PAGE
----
Lockjaw is a terrible way to die. As your body reacts to the toxins coursing through your blood, your muscles lock up. Violent spasms wrack your body. You can’t eat or drink. If you survive, you’ll probably suffer from permanent nerve damage. And, 100 years ago in the United States, you probably weren’t going to survive a case of lockjaw. Now, the disease is very rare. How did this happen?
Lockjaw, also known as tetanus, used to be a common disease in the United States. Today, there are only a couple of deaths from the disease a year. If you look at the graph above of tetanus cases and deaths in the U.S. (per 1 million people) from 1947 to 2008, you can see that they both follow the pattern of rational functions with an asymptote at . Tetanus cases decreased very rapidly at first, but then its decline slowed down. There are still a few deaths from tetanus every year, but always fewer than 10; most years there are fewer than 5.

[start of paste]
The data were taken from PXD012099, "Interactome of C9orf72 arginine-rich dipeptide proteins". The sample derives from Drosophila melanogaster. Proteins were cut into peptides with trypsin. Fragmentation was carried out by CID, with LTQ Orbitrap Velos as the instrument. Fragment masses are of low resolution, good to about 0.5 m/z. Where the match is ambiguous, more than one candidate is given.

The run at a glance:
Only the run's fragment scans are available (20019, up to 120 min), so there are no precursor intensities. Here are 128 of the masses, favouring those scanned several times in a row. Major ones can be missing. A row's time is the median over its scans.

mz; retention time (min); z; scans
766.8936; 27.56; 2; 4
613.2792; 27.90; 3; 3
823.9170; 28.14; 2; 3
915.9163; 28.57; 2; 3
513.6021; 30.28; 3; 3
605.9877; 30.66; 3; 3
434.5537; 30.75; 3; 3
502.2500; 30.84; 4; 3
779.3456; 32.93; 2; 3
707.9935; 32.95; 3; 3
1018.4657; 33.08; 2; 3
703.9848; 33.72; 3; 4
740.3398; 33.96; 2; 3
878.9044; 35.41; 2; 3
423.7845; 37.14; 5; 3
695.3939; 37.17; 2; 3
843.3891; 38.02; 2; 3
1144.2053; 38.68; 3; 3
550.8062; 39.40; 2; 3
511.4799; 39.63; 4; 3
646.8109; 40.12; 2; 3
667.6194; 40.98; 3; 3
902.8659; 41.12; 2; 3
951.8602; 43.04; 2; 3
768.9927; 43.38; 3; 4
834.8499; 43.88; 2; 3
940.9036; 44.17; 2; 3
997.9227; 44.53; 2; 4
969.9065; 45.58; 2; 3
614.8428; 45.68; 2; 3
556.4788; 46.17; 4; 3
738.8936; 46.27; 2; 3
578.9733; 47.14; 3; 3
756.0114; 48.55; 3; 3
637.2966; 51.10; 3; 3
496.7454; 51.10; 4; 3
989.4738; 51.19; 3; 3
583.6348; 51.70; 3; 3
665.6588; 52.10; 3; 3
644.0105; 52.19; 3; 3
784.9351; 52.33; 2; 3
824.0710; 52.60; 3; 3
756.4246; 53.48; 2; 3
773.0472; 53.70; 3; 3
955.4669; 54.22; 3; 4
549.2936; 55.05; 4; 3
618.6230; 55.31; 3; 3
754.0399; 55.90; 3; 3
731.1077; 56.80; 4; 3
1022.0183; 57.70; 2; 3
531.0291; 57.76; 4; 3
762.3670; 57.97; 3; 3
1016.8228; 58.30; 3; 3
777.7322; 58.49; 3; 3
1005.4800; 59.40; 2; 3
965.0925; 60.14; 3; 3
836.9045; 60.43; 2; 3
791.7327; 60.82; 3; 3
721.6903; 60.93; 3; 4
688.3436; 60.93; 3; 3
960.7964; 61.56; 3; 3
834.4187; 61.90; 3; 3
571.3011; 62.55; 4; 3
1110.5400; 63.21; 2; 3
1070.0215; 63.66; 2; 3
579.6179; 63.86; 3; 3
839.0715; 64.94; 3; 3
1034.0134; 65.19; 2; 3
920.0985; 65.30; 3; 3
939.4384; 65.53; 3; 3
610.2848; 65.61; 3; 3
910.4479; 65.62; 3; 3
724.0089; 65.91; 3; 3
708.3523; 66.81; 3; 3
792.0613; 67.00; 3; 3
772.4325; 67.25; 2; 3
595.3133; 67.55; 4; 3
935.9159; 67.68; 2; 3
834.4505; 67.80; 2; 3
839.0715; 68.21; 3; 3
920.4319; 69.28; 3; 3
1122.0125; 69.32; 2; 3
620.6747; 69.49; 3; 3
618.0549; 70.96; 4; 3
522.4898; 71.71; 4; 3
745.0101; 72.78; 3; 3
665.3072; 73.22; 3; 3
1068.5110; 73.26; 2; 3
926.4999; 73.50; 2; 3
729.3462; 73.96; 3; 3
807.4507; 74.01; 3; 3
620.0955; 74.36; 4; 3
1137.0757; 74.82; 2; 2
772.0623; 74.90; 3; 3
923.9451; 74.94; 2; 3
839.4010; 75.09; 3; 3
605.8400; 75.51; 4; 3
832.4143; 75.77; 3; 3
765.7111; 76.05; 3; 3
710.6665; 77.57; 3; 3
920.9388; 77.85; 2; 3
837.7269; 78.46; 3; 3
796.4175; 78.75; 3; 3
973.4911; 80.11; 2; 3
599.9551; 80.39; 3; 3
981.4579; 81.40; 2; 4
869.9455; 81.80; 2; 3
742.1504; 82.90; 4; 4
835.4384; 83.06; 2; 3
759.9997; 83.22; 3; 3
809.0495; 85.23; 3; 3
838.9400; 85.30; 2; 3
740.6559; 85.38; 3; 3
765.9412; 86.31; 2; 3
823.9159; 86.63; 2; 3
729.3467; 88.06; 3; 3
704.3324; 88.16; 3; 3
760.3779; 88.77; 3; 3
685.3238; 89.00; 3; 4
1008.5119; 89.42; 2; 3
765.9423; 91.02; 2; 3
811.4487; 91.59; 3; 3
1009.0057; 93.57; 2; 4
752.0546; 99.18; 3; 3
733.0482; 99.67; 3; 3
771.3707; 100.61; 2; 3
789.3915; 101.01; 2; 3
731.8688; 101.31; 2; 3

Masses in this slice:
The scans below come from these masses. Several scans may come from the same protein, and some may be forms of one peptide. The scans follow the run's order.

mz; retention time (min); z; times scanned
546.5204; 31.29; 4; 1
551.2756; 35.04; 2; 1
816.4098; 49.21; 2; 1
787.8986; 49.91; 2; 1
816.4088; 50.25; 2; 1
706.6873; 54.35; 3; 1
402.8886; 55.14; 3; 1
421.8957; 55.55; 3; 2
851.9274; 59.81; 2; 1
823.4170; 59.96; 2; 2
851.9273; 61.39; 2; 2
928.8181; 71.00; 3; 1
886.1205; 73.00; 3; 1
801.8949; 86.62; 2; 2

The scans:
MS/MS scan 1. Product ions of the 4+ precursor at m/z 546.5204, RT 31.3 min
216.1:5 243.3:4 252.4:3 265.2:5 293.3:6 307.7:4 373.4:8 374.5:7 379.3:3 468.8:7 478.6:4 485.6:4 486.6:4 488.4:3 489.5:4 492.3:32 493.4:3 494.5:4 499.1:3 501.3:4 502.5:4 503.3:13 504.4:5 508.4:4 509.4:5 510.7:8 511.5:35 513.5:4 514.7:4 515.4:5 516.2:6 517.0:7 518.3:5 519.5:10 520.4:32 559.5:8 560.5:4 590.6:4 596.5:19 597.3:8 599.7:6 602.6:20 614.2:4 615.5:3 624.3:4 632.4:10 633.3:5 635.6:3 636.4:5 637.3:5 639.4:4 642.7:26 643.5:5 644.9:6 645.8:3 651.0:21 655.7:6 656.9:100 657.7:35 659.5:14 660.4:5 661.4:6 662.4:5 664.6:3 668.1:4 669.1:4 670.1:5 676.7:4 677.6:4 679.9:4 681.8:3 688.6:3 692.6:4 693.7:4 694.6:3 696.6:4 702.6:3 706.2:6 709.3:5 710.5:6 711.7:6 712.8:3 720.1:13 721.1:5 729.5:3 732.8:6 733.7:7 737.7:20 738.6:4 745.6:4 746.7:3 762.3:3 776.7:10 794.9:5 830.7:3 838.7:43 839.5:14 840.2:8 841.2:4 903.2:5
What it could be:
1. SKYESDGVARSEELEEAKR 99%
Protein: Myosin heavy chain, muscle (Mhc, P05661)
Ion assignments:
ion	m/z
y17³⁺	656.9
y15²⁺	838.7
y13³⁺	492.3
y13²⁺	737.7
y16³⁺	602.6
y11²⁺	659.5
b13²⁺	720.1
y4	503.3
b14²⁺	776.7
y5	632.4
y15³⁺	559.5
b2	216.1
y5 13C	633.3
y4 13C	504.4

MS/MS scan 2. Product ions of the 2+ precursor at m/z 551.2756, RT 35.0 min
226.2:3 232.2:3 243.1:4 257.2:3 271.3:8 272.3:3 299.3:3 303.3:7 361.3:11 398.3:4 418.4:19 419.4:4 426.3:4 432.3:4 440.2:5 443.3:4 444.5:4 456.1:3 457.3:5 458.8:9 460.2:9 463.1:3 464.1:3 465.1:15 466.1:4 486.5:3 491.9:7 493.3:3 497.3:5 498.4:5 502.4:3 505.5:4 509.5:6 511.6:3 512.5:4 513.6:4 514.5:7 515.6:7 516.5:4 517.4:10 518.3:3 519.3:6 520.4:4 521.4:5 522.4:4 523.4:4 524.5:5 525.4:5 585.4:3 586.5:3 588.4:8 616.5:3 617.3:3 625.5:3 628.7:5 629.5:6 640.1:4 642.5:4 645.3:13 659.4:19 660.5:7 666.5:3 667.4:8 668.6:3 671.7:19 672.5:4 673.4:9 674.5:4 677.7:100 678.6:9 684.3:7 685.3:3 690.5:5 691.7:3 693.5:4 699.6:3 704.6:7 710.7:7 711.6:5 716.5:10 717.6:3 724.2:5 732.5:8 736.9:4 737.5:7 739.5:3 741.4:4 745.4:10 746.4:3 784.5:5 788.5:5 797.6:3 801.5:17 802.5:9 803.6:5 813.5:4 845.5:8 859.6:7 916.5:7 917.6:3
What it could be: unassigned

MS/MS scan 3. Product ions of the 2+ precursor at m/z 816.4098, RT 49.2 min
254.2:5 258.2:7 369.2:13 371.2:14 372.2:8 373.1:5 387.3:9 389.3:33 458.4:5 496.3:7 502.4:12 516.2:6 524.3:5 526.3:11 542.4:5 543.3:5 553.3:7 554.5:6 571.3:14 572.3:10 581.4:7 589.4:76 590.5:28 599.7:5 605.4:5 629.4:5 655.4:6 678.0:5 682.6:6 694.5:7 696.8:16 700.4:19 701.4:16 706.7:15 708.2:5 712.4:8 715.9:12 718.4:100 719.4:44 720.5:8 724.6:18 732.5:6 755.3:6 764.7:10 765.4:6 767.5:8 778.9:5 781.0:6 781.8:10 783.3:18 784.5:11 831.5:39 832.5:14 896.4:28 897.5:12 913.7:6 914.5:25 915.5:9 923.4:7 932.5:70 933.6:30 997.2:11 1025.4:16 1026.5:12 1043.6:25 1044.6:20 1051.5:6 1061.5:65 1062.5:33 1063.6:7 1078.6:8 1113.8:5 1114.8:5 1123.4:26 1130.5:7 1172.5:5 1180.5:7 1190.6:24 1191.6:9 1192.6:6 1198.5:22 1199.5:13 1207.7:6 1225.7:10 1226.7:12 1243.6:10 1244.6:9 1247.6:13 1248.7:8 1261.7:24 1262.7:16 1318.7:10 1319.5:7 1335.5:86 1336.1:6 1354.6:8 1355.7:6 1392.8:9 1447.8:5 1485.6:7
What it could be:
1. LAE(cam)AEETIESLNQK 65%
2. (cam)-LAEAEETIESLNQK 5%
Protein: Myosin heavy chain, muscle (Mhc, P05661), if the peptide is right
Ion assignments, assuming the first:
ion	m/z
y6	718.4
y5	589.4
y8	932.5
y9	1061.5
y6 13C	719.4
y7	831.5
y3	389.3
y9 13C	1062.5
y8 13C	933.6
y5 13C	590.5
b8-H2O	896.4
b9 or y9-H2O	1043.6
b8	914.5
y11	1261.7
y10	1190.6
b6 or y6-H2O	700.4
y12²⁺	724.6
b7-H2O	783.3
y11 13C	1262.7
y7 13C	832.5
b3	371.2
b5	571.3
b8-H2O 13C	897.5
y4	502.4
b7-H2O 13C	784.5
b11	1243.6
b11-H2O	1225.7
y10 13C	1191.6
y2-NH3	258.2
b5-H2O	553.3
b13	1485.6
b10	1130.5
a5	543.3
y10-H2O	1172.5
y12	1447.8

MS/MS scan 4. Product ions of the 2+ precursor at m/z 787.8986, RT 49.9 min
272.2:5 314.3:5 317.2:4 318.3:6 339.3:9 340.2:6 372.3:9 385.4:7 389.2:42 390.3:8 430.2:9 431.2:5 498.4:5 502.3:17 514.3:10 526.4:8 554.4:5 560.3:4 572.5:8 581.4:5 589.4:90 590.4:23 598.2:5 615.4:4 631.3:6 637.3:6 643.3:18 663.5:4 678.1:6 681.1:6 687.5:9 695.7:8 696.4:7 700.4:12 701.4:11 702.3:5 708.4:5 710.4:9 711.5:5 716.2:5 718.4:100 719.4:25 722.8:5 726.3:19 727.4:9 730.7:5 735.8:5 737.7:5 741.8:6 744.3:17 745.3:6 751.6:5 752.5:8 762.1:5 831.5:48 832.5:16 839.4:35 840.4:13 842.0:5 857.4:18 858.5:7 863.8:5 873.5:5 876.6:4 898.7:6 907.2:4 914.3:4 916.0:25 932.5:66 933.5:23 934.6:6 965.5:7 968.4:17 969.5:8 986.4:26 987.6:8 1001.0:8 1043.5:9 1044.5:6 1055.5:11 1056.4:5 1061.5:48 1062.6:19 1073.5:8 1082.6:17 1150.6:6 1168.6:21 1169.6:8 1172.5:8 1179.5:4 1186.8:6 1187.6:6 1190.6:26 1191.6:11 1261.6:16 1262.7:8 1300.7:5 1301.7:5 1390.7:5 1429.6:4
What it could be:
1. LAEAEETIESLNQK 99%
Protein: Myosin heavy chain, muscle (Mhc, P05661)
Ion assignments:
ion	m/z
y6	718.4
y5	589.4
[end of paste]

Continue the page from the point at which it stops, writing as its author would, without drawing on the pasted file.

What changed? The tetanus vaccine became common in the U.S. as a result of successful public health campaigns. Clostridium tetani, the bacteria that causes tetanus, is everywhere in the environment. It can thrive inside wounds, especially puncture wounds. You can get it from being poked with a rusty nail or even by a thorn in the garden. If you’ve been vaccinated for tetanus and your shots are up to date, your body is prepared to attack the infection. If the infection runs wild, however, it fills your body with a poison that destroys your nerve cells and causes the life-threatening symptoms. Though most Americans will never need to think about tetanus, people in the developing world today still have reason to fear lockjaw and its terrible effects.
See for yourself: http://www.youtube.com/watch?v=jPUQakhyPDA
Watch the video below to learn about Richard, a six-year-old boy from Uganda, and his tragic battle with tetanus. At the next two links, learn about vaccination efforts in the Ivory Coast and Kenya.